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Interview with Martin White, intranet expert and founder of ‘Intranet Focus’

Martin White interview


Martin White, Managing Director, Intranet Focus Ltd., is an intranet, enterprise search and information management strategy consultant, founding Intranet Focus Ltd in 1999.  An information scientist by profession, he has been a Visiting Professor at the Information School, the University of Sheffield, since 2002.

Martin has written books on information consultancy, the selection of content management software, intranet management and managing enterprise search applications.

You’re the founder and Managing Director of Intranet Focus, can you tell me how this came about?

At the time I setup Intranet Focus, I had two main strings to my career, electronic publishing and intranet technology, however, I did not have a computing background.

At the time I decided to set up Intranet Focus I had a background in electronic publishing and in IT strategy.

In 1998 I was working for a small knowledge management consultancy in London. A client had asked for advice on how to improve the flow of information and knowledge around its global network of offices.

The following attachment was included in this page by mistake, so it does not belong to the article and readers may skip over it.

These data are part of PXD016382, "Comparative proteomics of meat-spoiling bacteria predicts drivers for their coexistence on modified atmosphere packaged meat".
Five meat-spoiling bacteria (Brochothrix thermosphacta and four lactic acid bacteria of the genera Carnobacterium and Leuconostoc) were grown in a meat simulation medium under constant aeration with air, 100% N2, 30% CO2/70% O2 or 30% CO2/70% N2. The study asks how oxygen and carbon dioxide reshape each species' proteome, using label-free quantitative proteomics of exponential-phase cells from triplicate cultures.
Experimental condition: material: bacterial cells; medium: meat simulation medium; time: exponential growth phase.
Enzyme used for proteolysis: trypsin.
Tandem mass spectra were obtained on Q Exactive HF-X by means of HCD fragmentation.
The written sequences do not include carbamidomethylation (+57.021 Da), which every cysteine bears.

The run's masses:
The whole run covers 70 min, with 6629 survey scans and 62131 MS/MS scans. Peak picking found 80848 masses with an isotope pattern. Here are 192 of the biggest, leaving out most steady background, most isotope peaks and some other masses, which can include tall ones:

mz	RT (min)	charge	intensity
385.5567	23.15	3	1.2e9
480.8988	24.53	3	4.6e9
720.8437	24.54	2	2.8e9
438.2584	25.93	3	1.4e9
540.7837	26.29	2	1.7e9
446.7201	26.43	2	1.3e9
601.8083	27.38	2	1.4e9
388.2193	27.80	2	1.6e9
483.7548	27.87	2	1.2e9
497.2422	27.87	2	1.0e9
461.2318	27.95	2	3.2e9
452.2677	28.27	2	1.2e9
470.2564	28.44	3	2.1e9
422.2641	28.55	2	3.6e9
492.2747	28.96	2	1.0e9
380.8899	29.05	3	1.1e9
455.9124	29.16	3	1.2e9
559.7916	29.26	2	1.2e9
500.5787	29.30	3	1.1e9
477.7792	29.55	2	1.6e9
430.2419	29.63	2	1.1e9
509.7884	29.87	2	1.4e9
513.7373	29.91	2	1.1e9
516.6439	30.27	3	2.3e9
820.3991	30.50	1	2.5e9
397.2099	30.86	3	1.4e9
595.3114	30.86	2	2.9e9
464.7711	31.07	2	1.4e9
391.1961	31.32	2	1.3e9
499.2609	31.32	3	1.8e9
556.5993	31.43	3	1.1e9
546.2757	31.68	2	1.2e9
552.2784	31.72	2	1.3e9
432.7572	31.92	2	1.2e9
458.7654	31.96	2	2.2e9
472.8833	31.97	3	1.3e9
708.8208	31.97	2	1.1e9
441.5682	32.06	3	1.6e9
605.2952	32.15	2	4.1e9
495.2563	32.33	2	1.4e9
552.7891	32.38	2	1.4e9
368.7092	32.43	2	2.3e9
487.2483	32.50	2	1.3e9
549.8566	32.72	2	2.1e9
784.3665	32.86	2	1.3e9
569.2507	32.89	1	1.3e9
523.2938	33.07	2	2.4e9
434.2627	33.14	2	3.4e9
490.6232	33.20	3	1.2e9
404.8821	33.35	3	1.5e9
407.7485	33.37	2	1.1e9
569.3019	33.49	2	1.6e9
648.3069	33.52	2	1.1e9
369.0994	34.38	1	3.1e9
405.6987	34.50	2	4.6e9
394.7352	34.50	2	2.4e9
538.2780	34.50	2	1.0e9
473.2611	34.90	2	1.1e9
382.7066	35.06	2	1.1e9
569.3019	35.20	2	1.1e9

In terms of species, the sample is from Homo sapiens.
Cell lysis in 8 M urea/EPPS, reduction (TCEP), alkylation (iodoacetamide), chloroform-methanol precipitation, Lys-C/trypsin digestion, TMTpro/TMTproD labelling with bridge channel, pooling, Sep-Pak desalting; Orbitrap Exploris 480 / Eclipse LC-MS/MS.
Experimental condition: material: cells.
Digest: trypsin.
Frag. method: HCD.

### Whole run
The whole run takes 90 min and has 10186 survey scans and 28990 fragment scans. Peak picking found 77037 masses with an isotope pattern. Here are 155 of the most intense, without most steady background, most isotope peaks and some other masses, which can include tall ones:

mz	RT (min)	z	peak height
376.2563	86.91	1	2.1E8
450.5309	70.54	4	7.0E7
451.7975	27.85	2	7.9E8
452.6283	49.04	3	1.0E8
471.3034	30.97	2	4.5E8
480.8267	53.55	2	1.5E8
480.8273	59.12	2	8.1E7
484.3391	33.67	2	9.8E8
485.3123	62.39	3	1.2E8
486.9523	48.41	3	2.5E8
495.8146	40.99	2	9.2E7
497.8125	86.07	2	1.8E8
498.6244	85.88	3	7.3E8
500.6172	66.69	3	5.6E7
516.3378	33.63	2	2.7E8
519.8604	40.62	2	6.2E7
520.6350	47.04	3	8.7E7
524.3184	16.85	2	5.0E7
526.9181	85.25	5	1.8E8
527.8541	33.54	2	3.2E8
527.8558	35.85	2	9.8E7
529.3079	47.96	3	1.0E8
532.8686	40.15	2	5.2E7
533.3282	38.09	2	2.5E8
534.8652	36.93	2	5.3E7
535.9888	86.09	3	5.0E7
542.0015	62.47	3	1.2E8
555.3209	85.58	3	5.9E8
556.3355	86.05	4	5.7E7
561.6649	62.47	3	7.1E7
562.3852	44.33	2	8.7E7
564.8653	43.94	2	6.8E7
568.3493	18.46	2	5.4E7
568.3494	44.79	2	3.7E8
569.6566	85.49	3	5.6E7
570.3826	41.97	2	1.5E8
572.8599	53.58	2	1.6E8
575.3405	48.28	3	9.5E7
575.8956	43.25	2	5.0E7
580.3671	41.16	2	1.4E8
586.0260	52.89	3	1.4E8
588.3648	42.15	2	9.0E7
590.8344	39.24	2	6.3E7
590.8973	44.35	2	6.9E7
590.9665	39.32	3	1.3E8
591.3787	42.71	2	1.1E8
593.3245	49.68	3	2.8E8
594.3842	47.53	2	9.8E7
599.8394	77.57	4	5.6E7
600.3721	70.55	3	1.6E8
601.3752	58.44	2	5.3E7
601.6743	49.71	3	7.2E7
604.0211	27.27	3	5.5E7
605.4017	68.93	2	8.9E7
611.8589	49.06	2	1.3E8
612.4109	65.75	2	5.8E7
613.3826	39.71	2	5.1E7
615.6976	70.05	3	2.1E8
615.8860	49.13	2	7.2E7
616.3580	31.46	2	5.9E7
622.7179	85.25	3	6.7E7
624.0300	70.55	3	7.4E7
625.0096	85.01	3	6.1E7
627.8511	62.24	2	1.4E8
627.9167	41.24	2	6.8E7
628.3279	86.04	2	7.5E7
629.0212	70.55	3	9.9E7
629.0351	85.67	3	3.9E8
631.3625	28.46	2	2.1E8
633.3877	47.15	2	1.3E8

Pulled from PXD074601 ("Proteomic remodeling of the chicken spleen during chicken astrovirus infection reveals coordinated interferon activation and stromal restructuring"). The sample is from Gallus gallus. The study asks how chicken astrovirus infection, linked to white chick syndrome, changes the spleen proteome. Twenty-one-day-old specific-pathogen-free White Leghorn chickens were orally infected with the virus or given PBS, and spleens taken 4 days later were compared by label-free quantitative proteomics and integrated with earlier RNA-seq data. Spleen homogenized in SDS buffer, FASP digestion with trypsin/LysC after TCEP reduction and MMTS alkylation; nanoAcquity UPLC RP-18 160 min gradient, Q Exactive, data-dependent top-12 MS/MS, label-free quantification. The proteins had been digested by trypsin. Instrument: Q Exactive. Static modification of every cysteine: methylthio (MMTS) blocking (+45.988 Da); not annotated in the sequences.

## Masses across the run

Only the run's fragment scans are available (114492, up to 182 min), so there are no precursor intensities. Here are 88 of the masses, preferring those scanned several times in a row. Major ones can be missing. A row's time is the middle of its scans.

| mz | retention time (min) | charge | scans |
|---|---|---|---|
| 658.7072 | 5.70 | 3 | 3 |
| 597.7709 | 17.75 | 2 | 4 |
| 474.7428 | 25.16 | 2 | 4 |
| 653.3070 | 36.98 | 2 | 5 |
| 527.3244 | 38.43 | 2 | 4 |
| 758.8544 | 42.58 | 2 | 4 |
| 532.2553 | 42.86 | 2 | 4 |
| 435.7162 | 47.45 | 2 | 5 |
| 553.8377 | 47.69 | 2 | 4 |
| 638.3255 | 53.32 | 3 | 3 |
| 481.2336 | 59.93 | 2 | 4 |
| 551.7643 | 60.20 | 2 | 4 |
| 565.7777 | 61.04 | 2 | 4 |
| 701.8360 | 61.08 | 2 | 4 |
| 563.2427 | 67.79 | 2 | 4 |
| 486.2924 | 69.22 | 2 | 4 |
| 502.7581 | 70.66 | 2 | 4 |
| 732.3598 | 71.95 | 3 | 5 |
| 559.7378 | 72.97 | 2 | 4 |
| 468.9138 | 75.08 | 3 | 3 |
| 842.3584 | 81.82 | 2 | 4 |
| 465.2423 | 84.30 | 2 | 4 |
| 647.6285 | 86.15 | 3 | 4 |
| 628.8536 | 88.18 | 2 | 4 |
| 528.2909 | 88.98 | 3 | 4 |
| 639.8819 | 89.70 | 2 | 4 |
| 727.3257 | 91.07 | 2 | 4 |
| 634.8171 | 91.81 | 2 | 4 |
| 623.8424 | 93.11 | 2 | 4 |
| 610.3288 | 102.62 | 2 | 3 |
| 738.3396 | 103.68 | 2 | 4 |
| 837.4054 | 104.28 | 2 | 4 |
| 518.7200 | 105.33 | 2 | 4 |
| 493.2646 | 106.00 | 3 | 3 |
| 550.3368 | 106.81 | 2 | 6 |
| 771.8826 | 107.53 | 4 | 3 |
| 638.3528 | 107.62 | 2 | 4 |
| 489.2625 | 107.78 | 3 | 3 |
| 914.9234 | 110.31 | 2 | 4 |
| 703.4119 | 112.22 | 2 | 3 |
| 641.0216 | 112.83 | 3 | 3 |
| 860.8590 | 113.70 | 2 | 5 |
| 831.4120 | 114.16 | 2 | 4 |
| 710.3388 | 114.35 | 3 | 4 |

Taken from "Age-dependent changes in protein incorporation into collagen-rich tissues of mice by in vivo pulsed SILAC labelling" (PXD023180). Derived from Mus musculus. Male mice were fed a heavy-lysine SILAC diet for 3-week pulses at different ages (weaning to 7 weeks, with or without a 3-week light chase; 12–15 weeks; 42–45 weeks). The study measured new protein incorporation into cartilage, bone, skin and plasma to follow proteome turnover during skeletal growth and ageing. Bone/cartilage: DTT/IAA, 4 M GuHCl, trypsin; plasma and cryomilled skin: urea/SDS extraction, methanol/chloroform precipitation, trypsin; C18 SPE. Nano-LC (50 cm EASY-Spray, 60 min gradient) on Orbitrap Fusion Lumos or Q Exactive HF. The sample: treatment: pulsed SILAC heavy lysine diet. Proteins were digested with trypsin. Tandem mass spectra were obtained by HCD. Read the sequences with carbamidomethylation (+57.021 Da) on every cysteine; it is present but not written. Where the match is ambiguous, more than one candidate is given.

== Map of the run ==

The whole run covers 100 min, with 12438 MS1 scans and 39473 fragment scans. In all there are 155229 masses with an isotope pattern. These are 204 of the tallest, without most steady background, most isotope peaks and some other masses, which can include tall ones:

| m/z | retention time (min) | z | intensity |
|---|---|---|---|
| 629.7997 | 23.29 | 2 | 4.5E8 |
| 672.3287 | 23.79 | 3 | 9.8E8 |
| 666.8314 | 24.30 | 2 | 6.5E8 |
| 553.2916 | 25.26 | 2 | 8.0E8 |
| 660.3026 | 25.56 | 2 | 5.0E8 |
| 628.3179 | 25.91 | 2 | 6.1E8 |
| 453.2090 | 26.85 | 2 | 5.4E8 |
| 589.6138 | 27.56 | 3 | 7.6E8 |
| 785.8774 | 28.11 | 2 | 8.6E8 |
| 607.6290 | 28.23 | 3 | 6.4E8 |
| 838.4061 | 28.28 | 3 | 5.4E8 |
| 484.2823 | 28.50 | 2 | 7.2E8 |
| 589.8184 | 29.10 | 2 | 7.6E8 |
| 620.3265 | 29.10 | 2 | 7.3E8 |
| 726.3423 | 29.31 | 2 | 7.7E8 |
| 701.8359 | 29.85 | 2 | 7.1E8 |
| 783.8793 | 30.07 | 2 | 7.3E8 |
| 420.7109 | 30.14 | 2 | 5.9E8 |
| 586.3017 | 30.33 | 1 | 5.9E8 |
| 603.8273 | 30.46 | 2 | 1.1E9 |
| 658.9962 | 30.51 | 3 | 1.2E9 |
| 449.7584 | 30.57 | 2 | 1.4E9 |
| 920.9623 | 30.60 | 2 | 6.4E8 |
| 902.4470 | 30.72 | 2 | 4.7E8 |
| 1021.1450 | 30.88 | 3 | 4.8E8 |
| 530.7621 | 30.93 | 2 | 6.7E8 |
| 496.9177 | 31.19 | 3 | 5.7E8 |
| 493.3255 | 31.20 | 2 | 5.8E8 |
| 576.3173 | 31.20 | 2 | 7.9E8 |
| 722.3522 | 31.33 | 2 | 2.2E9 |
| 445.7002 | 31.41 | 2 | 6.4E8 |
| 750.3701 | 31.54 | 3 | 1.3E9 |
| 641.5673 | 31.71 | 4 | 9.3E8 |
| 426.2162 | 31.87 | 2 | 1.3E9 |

Intranets really started to take off in 1996 and so we recommended that this was the technology to adopt. For various reasons, they chose not to, but from the project, I realised that intranets were a combination of electronic published and IT strategy and there could be good consulting opportunities.

This was not a direction that the company wanted to go in so I set up Intranet Focus Ltd in 1999. So this year I celebrate my 20th Anniversary

As an intranet expert, what do you think makes a great intranet?

Two words – great content.

If the content is consistently high quality and helps people do their job better, they’ll find it.

I am more sceptical about how pretty an intranet looks or what name you give it. In the end, it doesn’t matter. If the information cannot be relied upon, no one will use it, no matter how pretty it looks.

We often lose track of content quality and focus on quantity. It seems people ask ‘how much can we stick on the intranet?’ This particularly applies to news. Many intranets focus too heavily on news which is often only relevant to a few people around the organisation. And yet, for some reason, the attitude is ‘we must get news out’.

What do you find are the most common mistakes made by intranet providers and/or by Intranet Managers?

I think there are two.

  1. We focus too heavily on individual tasks that can be done on the intranet.

How can we get meeting rooms booked? How can we book our vacation days?

I think this focus on tasks is not helpful. I prefer to focus on decisions, because in the end, we make decisions all day long even when we don’t consciously realise it.

It’s not very often that a decision requires just one task. The problem is, we think if we deliver on a certain task we’ve built a great intranet. But, this isn’t the case because people need to make decisions and often decisions are often the result of multiple tasks.